The wonderful thing about participating in Aisling's Sunday Stroll, though, is the way it forces me to look at smaller views, and take pleasure in the somewhat quieter things I can see on that scale. For instance, in my own yard I have a little serviceberry tree. I love this small, multi-stemmed understory tree. In the spring it has white flowers, blooming quite early. Then it has small, purple, edible fruits in June, which are quickly raided by the birds. In fall it turns a wonderful lemon yellow.
I've posted about the oak leaf hydrangeas before. They are another plant that gives you something interesting every season. They even have a birch-like peeling bark that is interesting in the winter. Right now they are turning a mahogany brown.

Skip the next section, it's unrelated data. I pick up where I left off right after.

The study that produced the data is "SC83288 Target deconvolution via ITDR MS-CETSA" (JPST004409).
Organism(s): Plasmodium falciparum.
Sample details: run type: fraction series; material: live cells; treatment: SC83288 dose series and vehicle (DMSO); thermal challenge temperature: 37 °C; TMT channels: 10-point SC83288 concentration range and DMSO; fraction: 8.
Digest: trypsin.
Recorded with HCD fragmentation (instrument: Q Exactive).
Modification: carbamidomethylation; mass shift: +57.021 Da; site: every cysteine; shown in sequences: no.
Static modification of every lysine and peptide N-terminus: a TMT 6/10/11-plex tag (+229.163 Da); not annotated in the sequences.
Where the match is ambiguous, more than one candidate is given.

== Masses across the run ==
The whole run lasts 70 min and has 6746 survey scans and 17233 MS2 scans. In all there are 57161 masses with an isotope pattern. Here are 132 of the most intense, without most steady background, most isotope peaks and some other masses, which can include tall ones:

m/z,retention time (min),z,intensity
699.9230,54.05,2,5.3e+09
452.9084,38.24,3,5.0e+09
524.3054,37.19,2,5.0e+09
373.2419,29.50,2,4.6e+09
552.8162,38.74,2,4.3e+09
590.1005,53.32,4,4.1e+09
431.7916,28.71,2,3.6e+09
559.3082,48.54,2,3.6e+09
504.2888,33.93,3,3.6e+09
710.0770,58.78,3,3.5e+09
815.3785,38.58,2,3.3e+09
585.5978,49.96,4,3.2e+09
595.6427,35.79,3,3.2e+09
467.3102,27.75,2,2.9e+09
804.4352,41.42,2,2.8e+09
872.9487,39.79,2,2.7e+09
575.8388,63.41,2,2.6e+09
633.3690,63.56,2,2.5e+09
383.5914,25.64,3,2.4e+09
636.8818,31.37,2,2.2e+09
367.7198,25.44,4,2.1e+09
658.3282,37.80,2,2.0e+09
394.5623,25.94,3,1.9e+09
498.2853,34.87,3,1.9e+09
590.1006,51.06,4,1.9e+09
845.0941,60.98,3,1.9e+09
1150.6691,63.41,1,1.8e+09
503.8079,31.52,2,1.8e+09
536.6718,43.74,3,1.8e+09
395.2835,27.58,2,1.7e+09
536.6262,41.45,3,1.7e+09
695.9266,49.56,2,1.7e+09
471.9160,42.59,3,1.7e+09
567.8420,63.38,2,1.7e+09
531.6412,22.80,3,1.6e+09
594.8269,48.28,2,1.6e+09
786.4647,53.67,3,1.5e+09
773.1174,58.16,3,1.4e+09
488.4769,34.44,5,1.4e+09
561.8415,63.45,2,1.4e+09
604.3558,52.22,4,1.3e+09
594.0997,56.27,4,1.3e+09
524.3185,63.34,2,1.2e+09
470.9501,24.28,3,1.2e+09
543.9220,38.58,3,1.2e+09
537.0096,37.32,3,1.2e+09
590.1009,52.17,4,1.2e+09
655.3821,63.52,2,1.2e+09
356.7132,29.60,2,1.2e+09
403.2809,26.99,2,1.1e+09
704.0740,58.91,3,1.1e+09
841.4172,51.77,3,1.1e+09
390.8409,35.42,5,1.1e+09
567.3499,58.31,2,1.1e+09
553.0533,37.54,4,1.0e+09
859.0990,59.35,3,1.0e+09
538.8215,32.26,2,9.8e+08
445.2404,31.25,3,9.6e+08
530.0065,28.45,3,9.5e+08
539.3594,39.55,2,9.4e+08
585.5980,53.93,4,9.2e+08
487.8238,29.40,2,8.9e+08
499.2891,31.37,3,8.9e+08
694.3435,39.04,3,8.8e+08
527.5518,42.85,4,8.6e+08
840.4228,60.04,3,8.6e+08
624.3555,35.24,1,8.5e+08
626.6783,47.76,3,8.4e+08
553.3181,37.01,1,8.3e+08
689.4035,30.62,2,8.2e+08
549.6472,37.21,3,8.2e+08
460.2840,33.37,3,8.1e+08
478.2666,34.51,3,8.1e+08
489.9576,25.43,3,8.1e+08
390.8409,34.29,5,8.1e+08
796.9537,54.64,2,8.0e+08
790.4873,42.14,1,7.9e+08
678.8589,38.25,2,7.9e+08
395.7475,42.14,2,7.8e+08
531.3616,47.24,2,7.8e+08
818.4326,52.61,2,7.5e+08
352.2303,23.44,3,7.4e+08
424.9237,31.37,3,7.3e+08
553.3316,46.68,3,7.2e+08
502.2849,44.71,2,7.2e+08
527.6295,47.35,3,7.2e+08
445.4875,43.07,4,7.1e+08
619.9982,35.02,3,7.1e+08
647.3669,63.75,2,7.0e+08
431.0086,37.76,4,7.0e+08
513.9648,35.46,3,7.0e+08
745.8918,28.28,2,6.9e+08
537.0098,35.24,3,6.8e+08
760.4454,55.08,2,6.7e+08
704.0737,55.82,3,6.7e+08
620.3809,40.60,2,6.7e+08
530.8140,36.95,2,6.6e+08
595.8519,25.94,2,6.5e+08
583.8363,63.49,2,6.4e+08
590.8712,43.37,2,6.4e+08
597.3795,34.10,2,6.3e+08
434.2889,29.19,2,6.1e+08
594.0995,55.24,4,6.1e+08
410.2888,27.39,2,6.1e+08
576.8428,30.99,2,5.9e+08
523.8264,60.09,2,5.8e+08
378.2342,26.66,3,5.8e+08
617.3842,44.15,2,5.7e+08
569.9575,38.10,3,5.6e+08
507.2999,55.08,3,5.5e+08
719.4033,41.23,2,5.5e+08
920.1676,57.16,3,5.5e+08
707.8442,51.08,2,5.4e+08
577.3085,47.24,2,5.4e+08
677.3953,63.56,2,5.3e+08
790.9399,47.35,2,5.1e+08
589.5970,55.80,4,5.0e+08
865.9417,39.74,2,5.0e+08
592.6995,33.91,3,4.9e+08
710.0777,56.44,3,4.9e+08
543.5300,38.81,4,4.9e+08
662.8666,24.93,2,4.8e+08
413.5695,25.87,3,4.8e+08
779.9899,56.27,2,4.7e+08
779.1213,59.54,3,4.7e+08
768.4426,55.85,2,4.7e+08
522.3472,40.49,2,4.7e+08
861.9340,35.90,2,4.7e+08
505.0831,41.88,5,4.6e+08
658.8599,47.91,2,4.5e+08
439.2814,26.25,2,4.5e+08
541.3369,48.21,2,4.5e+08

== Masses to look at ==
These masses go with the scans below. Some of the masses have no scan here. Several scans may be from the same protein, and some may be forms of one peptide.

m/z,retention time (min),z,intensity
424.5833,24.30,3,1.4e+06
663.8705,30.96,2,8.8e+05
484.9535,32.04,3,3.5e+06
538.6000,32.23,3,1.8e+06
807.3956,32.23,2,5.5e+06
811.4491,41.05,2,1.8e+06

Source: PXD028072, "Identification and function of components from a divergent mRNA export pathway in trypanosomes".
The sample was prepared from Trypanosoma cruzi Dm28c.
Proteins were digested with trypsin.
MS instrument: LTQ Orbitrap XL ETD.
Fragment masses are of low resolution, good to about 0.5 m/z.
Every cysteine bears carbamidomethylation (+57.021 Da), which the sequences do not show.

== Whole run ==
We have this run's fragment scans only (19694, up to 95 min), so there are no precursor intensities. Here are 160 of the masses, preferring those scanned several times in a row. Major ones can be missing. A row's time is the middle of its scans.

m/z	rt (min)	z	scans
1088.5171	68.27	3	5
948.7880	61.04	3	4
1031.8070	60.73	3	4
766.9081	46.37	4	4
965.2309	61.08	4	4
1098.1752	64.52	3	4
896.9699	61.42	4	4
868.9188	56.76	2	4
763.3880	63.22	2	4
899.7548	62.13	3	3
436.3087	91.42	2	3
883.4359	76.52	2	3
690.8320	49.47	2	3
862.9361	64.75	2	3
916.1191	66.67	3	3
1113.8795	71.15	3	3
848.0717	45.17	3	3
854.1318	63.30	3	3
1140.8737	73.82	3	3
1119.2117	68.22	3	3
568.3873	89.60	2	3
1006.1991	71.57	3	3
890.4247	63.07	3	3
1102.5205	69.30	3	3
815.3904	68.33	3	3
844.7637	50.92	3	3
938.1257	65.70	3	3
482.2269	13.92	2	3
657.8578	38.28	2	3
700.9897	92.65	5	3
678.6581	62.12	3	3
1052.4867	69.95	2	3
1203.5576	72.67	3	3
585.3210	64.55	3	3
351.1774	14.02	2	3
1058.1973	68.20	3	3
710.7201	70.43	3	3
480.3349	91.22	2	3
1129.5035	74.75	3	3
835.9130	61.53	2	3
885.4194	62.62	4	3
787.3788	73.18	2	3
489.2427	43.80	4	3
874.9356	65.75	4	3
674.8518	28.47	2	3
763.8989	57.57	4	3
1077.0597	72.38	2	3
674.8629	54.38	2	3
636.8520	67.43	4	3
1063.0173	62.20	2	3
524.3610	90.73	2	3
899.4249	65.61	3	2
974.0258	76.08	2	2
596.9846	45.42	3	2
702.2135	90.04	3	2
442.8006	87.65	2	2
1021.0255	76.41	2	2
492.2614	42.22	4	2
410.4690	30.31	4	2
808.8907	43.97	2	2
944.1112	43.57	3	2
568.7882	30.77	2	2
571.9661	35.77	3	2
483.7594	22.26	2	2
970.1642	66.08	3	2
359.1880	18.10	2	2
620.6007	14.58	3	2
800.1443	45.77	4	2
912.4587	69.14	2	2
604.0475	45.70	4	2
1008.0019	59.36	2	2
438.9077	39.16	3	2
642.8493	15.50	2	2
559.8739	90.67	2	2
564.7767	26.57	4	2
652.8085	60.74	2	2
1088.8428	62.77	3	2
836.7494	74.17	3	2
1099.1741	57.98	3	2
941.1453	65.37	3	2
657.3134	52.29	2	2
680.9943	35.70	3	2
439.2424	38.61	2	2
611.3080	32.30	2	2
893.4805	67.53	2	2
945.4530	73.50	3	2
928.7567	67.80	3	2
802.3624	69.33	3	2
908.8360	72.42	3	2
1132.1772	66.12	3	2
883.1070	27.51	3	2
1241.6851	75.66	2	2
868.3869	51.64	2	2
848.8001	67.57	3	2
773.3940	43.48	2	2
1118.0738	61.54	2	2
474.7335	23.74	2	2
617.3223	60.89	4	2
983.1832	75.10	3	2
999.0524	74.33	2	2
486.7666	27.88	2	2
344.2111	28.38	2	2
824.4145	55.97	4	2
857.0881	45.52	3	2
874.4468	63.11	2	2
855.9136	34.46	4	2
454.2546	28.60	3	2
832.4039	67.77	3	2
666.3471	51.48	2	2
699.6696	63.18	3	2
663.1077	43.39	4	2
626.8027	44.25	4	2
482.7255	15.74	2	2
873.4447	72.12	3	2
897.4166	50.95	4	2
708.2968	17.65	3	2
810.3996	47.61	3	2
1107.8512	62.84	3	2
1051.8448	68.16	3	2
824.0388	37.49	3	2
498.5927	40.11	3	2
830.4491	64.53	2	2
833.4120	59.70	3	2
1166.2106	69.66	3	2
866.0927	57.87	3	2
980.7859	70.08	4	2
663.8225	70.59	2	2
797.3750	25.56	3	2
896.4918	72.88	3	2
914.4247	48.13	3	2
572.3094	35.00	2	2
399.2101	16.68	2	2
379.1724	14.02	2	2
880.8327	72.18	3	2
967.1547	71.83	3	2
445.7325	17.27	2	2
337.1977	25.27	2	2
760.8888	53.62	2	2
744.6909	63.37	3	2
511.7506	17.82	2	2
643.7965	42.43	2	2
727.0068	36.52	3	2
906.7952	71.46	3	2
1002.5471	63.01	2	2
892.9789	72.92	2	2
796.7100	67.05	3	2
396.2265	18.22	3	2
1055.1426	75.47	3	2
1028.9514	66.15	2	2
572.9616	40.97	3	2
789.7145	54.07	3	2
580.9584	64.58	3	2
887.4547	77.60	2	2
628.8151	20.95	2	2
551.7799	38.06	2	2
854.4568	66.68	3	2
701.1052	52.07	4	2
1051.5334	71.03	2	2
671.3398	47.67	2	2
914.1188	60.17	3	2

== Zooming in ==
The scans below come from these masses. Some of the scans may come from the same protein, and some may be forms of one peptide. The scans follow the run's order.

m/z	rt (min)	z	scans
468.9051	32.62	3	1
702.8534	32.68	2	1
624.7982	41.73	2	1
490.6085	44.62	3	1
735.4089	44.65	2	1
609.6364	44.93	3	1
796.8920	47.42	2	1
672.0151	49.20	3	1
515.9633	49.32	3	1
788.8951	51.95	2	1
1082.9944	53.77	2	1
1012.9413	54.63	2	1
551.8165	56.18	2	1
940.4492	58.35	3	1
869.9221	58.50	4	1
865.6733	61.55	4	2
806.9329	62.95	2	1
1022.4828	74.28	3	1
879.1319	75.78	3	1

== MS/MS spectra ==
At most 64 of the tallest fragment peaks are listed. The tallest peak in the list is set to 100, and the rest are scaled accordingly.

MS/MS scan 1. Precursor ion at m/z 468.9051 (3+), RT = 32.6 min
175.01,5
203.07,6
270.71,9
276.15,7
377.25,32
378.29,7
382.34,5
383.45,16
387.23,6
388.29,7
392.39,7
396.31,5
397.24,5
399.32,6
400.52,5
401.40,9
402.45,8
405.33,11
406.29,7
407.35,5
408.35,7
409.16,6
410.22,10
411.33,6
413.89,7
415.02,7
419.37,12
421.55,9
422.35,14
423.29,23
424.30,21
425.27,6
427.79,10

This rock-spray catoneaster was sown by the birds, I think, right along our fence, and I left it to become part of the "woodsy" section of our yard. Structurally, it's pretty interesting, "splashing" every which-way, it's branches lined with small, shiny, deep green leaves, and, in summer and fall, red berries. It's starting to turn Illini orange, so you know it was meant to be in our yard!
Near it, there is still some lamium (dead-nettle) blooming. This foliage will soon turn a deep purple, but for now it acts like it's April.
Finally, the smallest plant of all in my yard is this moss. Some people really don't like to have moss in their lawn, but I think it's beautiful, and naturally belongs in that wet and shady area. I love the bright chartreuse color and soft velvety texture against the the dark green spiky grass.